The first step is to recognize that, at least in many ways, the investment landscape really is different this time around. All you have to do is look at the numbers to be sure of that fact. And the catalysts I mentioned before—globalization, automation, and the aging population—aren’t going anywhere. If anything, the impact of each will only grow as time moves on. What that means is that there’s no way to predict what’s coming next. The only thing we know for certain is that predictability is a thing of the past (if it ever really existed at all). The result: you need to approach your portfolio differently than you ever have before.
Your goal, of course, is to find return given a risk tolerance. Current yield is an important part of total return and getting it is an elusive proposition in today’s market. If, like many people, you’re less than confident that the four major sectors that currently drive the equities market—healthcare, discretionary, tech, and financial—are poised to continue to rise at even close to recent rates, it may be wise to seek out alternatives to help drive yield without adding more risk to the equation.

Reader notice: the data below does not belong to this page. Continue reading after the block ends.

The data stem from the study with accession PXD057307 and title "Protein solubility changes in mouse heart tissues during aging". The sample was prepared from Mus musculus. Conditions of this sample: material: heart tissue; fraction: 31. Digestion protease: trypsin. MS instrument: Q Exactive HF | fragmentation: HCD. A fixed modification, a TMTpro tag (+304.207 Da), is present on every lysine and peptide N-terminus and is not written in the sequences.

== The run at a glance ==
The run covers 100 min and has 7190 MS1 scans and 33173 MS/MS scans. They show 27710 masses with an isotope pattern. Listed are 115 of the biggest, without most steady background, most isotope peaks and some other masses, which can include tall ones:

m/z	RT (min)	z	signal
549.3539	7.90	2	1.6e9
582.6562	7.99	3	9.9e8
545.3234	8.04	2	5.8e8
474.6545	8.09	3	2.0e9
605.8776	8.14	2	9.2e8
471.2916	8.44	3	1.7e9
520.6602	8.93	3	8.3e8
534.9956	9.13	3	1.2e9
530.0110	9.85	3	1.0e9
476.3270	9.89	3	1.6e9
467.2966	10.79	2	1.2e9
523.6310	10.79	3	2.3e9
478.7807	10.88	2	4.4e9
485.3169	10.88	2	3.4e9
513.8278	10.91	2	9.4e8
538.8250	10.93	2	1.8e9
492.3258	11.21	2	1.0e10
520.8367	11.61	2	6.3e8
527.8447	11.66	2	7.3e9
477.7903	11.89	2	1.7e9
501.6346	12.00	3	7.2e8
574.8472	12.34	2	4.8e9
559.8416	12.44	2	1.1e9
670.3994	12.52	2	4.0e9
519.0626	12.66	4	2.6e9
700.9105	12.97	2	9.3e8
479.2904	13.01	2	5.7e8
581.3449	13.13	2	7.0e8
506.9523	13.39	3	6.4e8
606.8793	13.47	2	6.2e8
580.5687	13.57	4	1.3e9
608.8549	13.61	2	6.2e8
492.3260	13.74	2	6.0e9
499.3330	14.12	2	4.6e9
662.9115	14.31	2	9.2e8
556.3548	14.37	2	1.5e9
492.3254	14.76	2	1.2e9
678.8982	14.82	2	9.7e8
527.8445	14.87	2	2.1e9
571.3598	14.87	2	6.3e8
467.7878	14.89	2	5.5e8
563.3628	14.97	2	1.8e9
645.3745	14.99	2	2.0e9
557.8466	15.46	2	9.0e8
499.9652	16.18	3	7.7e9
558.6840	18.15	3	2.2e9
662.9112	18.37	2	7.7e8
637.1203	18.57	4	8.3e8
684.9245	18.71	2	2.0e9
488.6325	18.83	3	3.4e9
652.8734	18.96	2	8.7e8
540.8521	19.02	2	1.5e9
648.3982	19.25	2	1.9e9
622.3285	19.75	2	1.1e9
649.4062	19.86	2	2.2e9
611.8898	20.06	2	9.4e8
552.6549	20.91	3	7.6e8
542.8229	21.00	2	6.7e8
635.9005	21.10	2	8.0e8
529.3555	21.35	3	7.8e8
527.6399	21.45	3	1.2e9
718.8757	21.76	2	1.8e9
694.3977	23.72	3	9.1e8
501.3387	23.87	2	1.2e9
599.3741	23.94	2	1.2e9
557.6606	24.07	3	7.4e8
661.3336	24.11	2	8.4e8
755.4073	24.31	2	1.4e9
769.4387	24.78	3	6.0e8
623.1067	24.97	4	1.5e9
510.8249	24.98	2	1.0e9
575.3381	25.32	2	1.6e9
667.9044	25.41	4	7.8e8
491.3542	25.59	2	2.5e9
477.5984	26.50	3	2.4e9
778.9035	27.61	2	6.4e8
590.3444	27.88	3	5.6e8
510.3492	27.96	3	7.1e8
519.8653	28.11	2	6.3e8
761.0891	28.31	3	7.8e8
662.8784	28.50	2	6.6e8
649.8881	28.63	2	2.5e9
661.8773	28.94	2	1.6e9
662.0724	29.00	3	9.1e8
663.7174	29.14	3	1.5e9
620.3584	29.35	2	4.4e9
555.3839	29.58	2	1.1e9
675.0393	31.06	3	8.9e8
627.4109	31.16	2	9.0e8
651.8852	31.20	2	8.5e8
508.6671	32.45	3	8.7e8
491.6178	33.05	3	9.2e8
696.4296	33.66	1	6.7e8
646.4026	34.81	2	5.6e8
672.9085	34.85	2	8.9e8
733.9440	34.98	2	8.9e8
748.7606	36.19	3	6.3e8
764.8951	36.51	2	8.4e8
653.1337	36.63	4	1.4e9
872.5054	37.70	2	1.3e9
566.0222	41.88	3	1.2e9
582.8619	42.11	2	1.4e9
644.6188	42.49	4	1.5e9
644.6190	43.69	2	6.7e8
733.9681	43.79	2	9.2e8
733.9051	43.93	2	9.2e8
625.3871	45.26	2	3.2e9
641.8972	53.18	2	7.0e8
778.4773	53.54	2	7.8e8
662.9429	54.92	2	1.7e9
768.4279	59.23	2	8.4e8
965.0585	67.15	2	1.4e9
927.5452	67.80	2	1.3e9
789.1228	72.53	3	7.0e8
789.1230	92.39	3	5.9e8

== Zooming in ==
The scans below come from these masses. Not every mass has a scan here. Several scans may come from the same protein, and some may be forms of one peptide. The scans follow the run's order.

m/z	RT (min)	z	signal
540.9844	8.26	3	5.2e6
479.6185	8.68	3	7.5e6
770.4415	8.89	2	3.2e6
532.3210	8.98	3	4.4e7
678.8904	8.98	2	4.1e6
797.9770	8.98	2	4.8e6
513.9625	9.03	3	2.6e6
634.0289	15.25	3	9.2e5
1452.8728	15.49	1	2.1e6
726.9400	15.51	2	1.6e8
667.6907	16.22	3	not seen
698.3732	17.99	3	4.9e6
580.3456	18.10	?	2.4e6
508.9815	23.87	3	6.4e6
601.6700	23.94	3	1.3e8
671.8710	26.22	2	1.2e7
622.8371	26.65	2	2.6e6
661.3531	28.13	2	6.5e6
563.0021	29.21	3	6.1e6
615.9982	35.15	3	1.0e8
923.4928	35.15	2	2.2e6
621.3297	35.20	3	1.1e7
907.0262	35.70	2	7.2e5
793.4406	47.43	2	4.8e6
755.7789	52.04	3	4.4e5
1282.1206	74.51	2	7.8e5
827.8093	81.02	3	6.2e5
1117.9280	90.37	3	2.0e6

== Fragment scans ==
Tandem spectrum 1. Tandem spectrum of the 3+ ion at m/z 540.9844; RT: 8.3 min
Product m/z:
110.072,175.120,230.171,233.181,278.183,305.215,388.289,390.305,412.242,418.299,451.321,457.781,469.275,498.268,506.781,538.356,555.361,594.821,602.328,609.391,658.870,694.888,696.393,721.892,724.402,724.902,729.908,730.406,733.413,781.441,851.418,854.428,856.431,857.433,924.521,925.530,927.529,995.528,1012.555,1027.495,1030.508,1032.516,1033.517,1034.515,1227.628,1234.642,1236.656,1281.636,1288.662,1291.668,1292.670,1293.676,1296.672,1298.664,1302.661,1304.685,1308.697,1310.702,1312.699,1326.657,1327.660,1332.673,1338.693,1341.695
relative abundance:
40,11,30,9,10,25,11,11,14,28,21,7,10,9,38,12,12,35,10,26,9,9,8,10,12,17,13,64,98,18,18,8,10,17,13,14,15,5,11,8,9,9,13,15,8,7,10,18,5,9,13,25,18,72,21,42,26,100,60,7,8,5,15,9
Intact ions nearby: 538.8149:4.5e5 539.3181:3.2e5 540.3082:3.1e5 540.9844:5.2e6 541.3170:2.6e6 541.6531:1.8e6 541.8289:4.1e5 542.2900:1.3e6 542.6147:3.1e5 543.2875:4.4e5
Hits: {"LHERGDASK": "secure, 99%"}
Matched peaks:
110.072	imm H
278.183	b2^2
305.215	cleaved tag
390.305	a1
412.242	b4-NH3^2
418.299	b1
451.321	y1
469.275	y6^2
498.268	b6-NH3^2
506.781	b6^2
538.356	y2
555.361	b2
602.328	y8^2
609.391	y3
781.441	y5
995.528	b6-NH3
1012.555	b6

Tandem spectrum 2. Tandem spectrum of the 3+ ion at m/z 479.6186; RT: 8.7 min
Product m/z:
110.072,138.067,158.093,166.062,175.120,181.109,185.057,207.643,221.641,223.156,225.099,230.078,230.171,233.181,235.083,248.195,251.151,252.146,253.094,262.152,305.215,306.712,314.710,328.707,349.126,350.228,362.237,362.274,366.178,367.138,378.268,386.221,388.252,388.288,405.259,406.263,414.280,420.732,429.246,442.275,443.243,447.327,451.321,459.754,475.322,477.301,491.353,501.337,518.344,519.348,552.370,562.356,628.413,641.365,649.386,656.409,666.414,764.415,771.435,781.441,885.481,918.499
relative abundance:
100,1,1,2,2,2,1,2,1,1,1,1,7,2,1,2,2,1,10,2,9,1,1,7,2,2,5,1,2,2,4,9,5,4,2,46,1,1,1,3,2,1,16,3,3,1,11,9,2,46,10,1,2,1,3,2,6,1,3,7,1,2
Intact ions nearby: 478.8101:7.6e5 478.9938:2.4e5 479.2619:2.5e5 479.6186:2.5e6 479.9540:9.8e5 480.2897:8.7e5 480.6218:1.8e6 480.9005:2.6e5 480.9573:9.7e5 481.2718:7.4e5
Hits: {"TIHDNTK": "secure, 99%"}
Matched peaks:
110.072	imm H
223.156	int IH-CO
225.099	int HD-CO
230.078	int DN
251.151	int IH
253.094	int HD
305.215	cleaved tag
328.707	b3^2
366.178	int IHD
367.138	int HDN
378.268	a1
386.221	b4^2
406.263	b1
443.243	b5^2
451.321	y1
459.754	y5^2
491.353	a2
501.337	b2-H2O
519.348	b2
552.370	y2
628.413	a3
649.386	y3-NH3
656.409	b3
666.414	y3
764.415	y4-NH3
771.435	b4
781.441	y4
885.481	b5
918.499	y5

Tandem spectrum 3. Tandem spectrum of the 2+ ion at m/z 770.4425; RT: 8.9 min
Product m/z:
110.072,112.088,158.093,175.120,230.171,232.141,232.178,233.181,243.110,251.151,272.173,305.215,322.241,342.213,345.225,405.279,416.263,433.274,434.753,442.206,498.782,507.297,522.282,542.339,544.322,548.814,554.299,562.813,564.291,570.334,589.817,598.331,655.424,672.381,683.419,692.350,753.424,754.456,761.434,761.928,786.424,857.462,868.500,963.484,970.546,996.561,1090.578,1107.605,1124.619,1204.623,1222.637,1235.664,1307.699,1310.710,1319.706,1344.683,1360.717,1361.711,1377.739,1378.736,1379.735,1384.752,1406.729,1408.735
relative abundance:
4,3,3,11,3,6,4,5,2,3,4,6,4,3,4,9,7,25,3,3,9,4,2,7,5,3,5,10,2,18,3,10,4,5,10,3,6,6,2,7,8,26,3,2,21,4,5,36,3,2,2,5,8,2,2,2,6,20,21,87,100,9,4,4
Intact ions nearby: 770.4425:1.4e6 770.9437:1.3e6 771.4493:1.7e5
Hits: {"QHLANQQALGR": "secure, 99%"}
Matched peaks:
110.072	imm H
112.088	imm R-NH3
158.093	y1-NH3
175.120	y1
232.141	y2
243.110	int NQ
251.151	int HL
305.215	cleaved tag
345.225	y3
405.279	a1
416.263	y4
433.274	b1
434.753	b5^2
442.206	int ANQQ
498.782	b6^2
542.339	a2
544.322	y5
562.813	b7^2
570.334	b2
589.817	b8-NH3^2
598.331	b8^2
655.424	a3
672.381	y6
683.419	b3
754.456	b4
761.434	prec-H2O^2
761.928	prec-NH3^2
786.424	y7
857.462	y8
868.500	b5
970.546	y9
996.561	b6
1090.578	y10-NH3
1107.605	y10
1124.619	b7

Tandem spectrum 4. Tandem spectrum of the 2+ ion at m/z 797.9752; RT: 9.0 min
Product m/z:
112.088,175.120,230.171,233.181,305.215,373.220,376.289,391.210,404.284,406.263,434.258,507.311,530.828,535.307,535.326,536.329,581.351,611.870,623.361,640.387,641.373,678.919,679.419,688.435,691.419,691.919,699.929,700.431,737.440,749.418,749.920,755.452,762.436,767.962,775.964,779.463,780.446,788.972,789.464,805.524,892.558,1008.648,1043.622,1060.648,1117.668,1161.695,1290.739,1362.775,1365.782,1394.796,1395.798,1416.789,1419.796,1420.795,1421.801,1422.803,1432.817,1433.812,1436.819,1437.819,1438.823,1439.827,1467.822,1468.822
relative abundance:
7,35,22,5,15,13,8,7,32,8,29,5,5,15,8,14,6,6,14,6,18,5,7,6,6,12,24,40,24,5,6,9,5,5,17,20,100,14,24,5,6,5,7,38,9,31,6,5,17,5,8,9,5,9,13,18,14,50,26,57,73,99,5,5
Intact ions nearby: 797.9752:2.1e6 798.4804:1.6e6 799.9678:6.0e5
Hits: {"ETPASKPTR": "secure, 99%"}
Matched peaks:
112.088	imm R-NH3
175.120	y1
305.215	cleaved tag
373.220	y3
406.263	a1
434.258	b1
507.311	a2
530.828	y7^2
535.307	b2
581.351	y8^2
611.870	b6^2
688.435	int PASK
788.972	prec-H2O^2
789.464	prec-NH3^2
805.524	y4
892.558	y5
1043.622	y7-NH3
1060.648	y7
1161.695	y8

But if alternatives are the wise path forward, which alternatives are the best options?
Real Estate Investment Trusts (REITs), Business Development Companies (BDCs), and energy stocks, traditionally the favored “non-correlated alternatives,” defied expectations when the stock market crashed in 2008, inconveniently revealing high correlations just as the equities market began its freefall. Anyone who was invested in these alternatives at the time knows all too well the devastating impact “non-correlated investments” can have on a portfolio, especially when they fail to do their job when it matters most.